Ensemble Dal Niente Closes (Un)Familiar Music with 7 World-Premieres

empty-bottle-logoChicago, May 22, 2013 — The (Un)Familiar Music Series closed its season by presenting seven world premieres. The new compositions included a piece from Louisiana and one from California, with five pieces straight from the Chicago scene. All seven composers were present for the performance at The Empty Bottle, a bar in Chicago’s Ukrainian Village neighborhood, prompting the soprano for Ensemble Dal Niente, Amanda DeBoer Bartlett, to tell the audience, “If you hate the music or love it, go tell them.”

Ensemble Dal Niente guitarist Jesse Langen (photo credit: Marc Perlish Photography)

Ensemble Dal Niente guitarist Jesse Langen (photo credit: Marc Perlish Photography)

The Empty Bottle is usually associated with indie music, and the set-up for this ensemble could compete with that of any indie band. To create her music, Bartlett used two microphones, two cowbells, and a triangle. At first, guitarist Jesse Langen couldn’t tell me how many effects pedals he had on the ground, but together we counted twelve. There was a Songworks Little Lanilei amp situated on a chair between the two musicians, as well as the ubiquitous silver laptop, emanating an apple-shaped glow.

A high-tech set-up doesn’t make the music any easier, however. Referring to their first piece, a trio for piccolo, guitar, and soprano by Ray Evanoff, Bartlett admitted that this was the highest she had ever sung before. Langen’s part was no less of a challenge, asking him to change quickly between tender blues riffs and high-velocity tremolo.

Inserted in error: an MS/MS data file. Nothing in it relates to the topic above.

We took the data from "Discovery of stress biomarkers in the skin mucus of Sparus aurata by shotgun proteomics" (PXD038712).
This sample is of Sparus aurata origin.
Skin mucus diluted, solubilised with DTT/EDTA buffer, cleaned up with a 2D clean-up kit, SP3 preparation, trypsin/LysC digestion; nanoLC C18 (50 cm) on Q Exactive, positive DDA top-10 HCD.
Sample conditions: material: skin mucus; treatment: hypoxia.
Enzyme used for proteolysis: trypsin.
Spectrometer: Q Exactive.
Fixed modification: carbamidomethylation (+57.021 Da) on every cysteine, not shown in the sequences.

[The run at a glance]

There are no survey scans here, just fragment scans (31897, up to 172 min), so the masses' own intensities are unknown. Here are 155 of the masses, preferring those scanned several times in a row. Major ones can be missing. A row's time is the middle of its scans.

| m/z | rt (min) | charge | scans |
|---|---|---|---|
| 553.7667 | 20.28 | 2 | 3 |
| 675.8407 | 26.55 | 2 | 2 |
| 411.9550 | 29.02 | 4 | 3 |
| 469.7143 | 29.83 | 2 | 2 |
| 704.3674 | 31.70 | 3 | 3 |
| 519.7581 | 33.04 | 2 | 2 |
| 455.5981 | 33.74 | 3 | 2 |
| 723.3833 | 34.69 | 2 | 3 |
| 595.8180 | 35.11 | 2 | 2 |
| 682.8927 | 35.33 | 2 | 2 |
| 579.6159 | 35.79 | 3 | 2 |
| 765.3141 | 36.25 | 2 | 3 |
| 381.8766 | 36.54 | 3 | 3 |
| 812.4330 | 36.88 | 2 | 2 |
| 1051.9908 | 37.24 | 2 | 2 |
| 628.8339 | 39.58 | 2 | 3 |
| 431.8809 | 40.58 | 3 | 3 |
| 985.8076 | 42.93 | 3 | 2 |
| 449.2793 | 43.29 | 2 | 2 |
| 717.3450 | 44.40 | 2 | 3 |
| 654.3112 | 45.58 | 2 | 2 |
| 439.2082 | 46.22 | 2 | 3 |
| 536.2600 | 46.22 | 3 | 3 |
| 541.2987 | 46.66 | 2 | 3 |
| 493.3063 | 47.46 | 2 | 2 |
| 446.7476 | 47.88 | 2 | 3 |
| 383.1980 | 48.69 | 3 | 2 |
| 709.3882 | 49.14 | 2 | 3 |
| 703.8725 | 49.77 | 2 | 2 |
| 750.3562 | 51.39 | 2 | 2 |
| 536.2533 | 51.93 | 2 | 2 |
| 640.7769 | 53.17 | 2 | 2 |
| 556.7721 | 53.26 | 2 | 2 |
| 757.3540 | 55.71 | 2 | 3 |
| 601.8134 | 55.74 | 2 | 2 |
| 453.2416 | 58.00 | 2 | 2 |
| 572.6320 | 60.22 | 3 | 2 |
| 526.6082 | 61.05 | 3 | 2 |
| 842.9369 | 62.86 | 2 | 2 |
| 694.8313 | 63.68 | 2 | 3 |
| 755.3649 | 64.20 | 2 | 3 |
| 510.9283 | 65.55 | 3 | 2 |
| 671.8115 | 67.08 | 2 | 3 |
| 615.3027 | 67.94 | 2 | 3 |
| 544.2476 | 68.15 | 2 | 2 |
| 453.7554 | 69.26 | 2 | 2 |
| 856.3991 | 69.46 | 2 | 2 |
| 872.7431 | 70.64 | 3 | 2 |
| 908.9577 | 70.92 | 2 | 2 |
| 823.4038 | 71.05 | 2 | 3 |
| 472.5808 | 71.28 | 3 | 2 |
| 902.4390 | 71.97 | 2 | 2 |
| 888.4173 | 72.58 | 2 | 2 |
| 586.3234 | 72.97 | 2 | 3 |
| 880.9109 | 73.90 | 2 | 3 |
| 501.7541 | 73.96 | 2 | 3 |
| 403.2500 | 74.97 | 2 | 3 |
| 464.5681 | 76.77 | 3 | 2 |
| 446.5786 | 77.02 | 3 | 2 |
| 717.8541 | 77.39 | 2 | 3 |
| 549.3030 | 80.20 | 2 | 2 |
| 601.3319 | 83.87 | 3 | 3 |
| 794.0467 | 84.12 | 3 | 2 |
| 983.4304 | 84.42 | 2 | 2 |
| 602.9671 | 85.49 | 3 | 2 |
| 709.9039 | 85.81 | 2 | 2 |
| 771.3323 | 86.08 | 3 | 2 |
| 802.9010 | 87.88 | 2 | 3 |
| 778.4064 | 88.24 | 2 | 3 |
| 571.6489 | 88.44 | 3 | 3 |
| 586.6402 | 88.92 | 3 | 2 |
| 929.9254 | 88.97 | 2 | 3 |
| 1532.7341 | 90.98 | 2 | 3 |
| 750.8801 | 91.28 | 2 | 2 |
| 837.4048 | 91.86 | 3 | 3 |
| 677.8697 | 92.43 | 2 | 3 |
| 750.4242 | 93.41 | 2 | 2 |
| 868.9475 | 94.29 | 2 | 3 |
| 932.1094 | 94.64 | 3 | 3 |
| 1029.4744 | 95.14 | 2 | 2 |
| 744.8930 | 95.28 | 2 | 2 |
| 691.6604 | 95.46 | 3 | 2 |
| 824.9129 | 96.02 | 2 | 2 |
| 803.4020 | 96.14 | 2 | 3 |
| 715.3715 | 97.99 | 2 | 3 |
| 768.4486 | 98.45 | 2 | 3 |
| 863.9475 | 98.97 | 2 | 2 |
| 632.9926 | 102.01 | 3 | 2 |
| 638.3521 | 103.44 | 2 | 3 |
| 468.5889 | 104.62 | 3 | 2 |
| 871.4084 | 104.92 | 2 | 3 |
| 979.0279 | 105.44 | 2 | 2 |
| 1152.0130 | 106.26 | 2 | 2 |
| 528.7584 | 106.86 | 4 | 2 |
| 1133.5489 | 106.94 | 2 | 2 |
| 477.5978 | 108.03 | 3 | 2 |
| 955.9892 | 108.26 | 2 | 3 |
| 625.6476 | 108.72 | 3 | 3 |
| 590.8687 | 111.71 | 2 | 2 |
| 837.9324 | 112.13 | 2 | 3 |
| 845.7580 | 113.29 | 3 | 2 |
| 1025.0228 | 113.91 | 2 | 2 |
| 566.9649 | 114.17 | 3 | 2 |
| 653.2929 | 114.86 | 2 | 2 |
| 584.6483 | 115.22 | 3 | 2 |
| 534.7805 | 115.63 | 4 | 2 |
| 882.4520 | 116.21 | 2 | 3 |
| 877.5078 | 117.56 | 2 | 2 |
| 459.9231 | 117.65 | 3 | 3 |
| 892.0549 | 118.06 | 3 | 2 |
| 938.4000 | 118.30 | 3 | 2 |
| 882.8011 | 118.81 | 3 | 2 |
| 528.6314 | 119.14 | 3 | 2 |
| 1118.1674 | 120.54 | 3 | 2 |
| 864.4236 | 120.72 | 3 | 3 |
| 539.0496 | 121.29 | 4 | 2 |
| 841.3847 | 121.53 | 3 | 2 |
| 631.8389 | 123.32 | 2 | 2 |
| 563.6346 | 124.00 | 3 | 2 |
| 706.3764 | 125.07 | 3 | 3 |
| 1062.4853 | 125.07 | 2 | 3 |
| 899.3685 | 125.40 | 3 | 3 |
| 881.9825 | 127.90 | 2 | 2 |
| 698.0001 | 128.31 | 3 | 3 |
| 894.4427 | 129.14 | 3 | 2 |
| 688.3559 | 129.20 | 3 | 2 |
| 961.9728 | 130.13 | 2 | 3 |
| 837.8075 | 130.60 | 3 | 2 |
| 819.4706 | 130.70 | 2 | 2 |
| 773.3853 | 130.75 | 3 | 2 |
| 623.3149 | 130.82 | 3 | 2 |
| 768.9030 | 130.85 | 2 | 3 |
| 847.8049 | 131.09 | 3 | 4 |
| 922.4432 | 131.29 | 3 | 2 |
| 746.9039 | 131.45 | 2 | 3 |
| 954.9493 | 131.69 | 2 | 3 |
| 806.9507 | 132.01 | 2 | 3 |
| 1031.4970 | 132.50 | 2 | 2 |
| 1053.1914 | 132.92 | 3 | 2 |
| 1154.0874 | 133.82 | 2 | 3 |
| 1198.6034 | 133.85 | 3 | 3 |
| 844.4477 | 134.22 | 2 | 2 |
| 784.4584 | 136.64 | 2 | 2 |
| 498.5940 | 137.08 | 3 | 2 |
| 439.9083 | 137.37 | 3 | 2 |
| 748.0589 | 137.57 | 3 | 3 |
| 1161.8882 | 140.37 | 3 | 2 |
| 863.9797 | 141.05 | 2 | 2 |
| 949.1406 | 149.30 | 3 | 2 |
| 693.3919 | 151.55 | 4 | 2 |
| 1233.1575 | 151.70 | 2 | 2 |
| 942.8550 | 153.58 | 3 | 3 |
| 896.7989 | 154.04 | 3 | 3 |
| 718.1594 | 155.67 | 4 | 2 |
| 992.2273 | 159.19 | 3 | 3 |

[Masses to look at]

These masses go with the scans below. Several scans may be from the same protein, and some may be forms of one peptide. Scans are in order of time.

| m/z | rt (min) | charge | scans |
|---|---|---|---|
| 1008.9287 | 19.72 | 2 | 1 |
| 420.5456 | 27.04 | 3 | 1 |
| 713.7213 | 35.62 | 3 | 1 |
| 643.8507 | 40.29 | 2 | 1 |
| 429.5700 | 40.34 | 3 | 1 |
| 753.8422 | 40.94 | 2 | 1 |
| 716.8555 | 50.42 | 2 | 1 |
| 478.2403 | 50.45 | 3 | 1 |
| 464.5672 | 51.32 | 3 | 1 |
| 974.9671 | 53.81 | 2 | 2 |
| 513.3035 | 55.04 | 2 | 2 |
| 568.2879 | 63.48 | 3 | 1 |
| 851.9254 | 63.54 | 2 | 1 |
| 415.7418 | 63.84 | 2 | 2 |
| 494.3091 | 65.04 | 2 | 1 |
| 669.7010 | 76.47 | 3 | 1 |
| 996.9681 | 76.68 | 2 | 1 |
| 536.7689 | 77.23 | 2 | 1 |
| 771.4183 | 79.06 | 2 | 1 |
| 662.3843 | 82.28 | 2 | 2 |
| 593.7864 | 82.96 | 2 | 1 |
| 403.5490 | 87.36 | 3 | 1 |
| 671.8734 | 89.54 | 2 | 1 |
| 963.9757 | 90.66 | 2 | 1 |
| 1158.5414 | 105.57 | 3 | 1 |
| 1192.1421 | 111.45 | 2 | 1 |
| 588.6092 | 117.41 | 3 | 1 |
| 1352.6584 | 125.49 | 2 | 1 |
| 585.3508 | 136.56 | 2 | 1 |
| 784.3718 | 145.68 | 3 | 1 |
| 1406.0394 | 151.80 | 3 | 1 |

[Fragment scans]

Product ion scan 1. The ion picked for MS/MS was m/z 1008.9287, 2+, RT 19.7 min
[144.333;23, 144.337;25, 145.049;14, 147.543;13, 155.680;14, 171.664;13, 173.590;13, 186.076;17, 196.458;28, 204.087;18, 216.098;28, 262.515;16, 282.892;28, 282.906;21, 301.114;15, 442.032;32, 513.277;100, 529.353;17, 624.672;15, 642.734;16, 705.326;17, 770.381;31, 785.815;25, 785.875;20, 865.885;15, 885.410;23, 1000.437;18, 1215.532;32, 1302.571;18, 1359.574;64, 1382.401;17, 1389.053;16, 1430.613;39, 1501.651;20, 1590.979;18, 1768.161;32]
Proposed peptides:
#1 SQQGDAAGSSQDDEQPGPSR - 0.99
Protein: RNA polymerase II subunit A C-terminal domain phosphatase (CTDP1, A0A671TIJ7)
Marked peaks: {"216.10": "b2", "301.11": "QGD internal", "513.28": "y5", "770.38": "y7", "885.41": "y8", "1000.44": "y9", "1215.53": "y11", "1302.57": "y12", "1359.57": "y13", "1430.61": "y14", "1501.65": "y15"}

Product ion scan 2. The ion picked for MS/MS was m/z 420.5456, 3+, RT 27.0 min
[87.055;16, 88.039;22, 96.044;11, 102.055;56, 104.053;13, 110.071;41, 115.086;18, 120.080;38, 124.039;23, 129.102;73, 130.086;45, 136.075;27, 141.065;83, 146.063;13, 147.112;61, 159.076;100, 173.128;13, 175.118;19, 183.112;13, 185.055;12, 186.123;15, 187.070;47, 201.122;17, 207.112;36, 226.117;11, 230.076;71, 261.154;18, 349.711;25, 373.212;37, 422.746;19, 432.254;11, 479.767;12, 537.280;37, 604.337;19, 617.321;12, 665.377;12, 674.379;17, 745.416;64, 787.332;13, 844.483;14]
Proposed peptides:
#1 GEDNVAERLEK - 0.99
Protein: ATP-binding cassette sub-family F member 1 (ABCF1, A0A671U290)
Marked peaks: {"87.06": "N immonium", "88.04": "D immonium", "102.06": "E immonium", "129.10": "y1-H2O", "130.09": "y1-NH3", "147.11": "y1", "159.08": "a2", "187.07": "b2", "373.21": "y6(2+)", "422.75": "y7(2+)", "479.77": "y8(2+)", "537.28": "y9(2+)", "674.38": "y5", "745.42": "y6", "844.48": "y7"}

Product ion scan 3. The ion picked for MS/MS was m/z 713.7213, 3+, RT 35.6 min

Ensemble Dal Niente soprano Amanda DeBoer Bartlett (photo credit: Marc Perlish Photography)

Ensemble Dal Niente soprano Amanda DeBoer Bartlett (photo credit: Marc Perlish Photography)

Chicago composer Eliza Brown had the second piece, a short two-person opera about Joanna of Castille, a Spanish monarch who was known to hire court musicians to sing songs to her deceased husband. Bartlett called this piece “wonderfully creepy,” and it was. Some of the best moments were actually in the pauses between Bartlett’s singing when she would look over her shoulder at Langen as if the ghost of Philip the Handsome had reappeared playing guitar.

Sometimes Bartlett’s vocal training appears in a way that jars, as if someone taught her to value enunciating her consonants over feeling the music’s emotion. It’s a joy to hear her take pleasure in pieces without a text, such as Ravi Kittappa’s Und wenn du lange in einen Abgrund blickst…, inspired by Nietzsche’s Aphorism 146. Bartlett seemed to relish the long stretches of spooky vowel sounds that Kittappa wrote for her, as if providing the soundtrack to a ’50s Sci-Fi parody. Unfortunately for Kittappa’s composition, there was a miscommunication with the sound team, and important elements were lost in the abyss.

Guitarist Jesse Langen's array of effects pedals (photo credit: Marc Perlish Photography)

Guitarist Jesse Langen’s array of effects pedals (photo credit: Marc Perlish Photography)

But nothing gets lost when Langen is allowed to simply play his guitar. Even when only playing single notes, as in Marcos Balter’s new composition, the guitarist gives energy to each individual vibration of the string. You could see him breathing hard while Bartlett sang the words to a Fernando Pessoa poem, her first time singing in Portugese. The effect was sexy and devastating.